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U.S. Department of Energy’s High-Level Waste Program: Opportunities and Challenges in Achieving Risk and Cost Reductions

[+] Author Affiliations
Robin Nazzaro, William Swick, Nancy Kintner-Meyer, Thomas Perry, Carole Blackwell, Christopher Hatscher, Avani Locke

U.S. GAO, Washington, DC

Paper No. ICEM2003-4627, pp. 121-130; 10 pages
doi:10.1115/ICEM2003-4627
From:
  • ASME 2003 9th International Conference on Radioactive Waste Management and Environmental Remediation
  • 9th ASME International Conference on Radioactive Waste Management and Environmental Remediation: Volumes 1, 2, and 3
  • Oxford, England, September 21–25, 2003
  • Conference Sponsors: Nuclear Engineering Division and Environmental Engineering Division
  • ISBN: 0-7918-3732-7 | eISBN: 0-7918-3731-9
  • Copyright © 2003 by ASME

abstract

The U.S. Department of Energy (DOE) oversees one of the largest cleanup programs in history—the treatment and disposal of 356,260 cubic meters of highly radioactive nuclear waste created as a result of the nation’s nuclear weapons program. This waste is currently stored at DOE sites in the states of Washington, Idaho, and South Carolina. In 2002, DOE began an accelerated cleanup initiative to reduce the estimated $105-billion cost and 70-year time frame required for the program. The U.S. General Accounting Office (GAO), an agency of the U.S. Congress, evaluated DOE’s high-level waste program to determine the status of the accelerated cleanup initiative, the legal and technical challenges DOE faces in implementing it, and any further opportunities to improve program management. GAO found that DOE’s initiative for reducing the cost and time required for cleaning up high-level waste is evolving. DOE’s main strategy continues to include concentrating much of the radioactivity into a smaller volume for disposal in a geologic repository. Under the accelerated initiative, DOE sites are evaluating other approaches, such as disposing of more of the waste on site or at other designated locations. DOE’s current savings estimate for these approaches is $29 billion, but the estimate is not based on a complete assessment of costs and benefits and has other computational limitations. For example, the savings estimate does not adequately reflect the timing of when savings will be realized, which distorts the actual amount of savings DOE may realize. DOE faces significant legal and technical challenges to realize these savings. A key legal challenge involves DOE’s authority to decide that some waste with relatively low concentrations of radioactivity can be disposed of on site. A recent court ruling against DOE is a major threat to DOE’s ability to meet its accelerated schedules. A key technical challenge is DOE’s approach for separating waste into high-level and low-activity portions. At the Hanford Site in Washington State, DOE is planning to implement such a method that will not be fully tested until the separations facility is constructed. This approach increases the risk and cost of schedule delays compared to fully testing an integrated pilot-scale facility. However, DOE believes the risks are manageable and that a pilot facility would unnecessarily delay waste treatment and disposal. DOE has opportunities to improve management of the high-level waste program. When it began the initiative to reduce costs and accelerate the high-level waste cleanup schedule, DOE acknowledged it had systematic problems with the way the program was managed. Although DOE has taken steps to improve program management, GAO has continuing concerns about management weaknesses in several areas. These include making key decisions without a sufficiently rigorous supporting analysis, incorporating technology before it is sufficiently tested, and pursuing a “fast-track” approach of simultaneous design and construction of complex nuclear facilities. DOE’s management actions have not fully addressed these weaknesses.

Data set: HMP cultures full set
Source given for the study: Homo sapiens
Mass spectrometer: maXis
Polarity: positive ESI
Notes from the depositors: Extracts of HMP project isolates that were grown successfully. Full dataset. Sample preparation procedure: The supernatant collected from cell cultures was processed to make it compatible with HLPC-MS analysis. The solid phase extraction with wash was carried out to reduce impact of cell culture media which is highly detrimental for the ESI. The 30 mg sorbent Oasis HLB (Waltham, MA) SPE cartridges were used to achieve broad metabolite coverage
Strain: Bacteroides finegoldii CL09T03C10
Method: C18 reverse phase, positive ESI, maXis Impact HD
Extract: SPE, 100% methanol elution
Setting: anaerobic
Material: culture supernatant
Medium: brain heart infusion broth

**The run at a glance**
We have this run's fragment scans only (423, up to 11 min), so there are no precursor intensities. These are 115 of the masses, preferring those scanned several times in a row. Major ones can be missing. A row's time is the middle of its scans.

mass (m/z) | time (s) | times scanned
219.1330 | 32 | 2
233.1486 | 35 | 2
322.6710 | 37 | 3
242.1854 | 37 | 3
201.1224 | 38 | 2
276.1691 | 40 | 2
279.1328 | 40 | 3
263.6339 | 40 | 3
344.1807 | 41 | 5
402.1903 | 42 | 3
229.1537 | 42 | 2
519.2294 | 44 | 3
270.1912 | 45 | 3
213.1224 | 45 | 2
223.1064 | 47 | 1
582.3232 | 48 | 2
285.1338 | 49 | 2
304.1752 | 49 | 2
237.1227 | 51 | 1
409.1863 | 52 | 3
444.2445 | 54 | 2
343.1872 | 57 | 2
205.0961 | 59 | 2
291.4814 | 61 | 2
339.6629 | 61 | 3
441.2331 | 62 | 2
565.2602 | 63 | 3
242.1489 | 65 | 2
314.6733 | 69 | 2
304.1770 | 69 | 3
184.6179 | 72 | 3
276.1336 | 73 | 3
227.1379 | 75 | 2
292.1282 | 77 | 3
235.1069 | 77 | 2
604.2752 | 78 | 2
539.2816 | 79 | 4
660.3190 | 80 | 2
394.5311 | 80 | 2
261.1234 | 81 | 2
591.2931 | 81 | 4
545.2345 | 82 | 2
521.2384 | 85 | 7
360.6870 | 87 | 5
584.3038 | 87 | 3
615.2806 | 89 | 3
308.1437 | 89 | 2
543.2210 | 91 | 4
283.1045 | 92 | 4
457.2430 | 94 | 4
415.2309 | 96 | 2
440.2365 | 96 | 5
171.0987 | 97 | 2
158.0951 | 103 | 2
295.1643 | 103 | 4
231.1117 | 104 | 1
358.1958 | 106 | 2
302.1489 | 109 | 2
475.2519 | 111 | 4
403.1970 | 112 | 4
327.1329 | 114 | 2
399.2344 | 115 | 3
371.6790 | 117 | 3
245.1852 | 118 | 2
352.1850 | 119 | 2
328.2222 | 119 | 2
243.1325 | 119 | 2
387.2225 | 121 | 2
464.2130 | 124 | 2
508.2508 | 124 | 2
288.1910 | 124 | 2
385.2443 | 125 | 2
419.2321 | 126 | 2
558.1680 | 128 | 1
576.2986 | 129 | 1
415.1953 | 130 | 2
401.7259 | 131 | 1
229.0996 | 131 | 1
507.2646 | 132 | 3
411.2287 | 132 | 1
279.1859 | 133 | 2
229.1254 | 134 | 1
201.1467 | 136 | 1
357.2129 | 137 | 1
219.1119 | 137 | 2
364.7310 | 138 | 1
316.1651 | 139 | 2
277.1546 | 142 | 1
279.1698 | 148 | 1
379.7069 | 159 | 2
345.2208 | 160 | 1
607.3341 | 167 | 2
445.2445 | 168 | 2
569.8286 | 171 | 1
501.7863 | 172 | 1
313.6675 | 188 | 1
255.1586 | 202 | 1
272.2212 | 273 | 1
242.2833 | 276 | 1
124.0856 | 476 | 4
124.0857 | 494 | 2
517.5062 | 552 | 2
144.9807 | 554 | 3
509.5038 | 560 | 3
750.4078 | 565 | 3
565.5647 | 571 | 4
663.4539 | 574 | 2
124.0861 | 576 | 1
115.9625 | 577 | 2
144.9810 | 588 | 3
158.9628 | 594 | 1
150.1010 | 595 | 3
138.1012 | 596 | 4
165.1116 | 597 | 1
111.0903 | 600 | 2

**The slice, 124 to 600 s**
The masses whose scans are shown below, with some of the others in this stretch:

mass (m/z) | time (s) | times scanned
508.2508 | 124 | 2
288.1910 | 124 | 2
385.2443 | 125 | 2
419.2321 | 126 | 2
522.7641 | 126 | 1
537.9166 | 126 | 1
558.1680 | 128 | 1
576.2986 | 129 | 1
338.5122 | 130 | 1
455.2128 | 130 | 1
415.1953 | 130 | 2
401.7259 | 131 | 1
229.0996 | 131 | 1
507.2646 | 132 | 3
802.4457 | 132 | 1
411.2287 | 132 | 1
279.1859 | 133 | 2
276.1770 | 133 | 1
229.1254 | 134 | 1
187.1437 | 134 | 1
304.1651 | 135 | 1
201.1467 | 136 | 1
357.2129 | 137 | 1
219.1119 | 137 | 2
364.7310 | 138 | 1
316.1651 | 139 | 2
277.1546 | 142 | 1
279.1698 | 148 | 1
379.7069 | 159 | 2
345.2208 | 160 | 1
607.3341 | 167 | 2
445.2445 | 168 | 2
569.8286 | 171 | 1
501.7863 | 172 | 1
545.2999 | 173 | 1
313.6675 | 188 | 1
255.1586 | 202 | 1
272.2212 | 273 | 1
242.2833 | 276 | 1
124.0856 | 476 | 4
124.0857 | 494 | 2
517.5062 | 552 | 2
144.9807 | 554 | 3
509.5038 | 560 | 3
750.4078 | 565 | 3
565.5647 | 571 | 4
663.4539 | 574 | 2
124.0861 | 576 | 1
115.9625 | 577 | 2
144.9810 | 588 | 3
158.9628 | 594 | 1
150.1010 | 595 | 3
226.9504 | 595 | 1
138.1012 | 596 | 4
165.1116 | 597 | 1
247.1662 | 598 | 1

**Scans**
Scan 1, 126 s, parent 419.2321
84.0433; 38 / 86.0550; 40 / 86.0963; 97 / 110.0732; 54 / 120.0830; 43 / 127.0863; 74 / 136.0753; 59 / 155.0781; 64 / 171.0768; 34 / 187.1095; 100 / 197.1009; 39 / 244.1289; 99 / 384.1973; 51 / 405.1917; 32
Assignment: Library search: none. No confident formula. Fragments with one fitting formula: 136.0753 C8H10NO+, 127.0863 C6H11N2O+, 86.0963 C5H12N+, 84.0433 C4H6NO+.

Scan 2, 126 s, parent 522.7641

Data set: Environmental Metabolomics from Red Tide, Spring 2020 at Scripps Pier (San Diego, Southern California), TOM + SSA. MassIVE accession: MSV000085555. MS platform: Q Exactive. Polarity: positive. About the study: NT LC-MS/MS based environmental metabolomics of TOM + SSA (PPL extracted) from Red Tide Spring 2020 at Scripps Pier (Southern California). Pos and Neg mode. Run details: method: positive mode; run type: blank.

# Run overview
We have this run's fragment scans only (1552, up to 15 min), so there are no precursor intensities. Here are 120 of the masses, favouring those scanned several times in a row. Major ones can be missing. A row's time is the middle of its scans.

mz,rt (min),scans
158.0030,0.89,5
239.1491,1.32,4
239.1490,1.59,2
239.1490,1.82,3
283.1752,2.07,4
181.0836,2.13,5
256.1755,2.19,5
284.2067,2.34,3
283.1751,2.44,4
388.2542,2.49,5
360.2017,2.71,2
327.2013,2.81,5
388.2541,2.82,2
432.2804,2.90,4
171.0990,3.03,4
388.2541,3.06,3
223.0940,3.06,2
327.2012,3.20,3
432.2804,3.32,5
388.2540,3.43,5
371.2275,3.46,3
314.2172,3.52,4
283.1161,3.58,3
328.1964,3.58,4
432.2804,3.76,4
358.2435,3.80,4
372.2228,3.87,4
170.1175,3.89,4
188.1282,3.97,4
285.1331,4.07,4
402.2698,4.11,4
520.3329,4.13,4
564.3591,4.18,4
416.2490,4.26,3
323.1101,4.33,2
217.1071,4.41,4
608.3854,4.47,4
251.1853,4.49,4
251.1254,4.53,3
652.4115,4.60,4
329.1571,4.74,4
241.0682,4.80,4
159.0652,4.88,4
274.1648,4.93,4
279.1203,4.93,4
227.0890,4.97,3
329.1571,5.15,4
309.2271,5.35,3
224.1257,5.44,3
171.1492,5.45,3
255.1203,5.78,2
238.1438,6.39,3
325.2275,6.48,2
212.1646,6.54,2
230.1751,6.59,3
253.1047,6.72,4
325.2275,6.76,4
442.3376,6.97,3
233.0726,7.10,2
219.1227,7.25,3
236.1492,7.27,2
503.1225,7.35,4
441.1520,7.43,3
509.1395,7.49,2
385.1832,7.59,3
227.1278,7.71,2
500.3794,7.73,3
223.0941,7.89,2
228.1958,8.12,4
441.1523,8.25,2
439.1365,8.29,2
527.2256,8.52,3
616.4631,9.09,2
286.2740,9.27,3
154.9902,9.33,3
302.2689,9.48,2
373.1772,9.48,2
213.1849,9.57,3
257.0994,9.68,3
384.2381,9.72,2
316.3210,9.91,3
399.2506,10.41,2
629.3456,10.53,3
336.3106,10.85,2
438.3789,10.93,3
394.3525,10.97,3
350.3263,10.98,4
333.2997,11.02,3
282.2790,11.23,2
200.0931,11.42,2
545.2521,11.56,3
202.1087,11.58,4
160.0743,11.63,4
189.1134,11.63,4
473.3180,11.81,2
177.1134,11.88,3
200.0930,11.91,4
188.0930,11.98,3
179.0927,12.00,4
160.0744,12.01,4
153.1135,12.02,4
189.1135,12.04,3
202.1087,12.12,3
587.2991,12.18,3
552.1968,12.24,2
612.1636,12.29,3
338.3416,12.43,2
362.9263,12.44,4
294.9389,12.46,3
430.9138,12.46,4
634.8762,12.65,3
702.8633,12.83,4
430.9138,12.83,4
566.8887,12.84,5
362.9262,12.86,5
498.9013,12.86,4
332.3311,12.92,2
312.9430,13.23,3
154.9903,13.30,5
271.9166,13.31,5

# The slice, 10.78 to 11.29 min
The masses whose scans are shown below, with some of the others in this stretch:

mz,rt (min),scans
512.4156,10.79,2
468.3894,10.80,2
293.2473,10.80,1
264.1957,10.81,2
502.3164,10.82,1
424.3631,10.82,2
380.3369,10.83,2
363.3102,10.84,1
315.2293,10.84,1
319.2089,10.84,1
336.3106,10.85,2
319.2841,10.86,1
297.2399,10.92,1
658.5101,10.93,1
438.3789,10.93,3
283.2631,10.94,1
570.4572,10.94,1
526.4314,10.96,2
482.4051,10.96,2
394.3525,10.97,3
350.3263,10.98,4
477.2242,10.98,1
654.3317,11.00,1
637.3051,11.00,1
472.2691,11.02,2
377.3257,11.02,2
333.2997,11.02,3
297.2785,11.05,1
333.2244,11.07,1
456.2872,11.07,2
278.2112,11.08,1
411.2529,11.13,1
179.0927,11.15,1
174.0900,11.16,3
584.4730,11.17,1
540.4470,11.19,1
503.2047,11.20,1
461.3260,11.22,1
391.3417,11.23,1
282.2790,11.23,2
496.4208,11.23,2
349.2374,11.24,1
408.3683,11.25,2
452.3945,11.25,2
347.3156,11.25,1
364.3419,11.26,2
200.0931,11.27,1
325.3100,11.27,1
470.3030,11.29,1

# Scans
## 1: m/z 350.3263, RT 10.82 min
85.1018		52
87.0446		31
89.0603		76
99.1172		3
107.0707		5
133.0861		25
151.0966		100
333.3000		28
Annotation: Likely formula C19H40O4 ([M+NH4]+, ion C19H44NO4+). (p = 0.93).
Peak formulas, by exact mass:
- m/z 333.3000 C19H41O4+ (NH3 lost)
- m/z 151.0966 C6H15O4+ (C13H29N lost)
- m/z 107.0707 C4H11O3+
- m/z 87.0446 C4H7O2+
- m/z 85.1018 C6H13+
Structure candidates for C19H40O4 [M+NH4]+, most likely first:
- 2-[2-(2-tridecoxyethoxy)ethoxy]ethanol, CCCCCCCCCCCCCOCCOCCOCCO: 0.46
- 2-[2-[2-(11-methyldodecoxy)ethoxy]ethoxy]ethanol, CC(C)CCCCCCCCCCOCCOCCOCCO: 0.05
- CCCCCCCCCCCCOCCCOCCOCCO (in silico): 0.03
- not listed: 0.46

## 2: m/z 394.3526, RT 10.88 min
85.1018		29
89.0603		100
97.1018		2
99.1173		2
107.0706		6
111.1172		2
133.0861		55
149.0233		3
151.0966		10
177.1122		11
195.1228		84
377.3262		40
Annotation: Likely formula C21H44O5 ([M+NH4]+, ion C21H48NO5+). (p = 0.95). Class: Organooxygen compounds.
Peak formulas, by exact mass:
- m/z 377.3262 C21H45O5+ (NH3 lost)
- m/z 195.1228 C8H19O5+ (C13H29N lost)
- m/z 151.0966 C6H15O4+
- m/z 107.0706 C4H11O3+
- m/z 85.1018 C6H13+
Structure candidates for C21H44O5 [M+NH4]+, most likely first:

Copyright © 2003 by ASME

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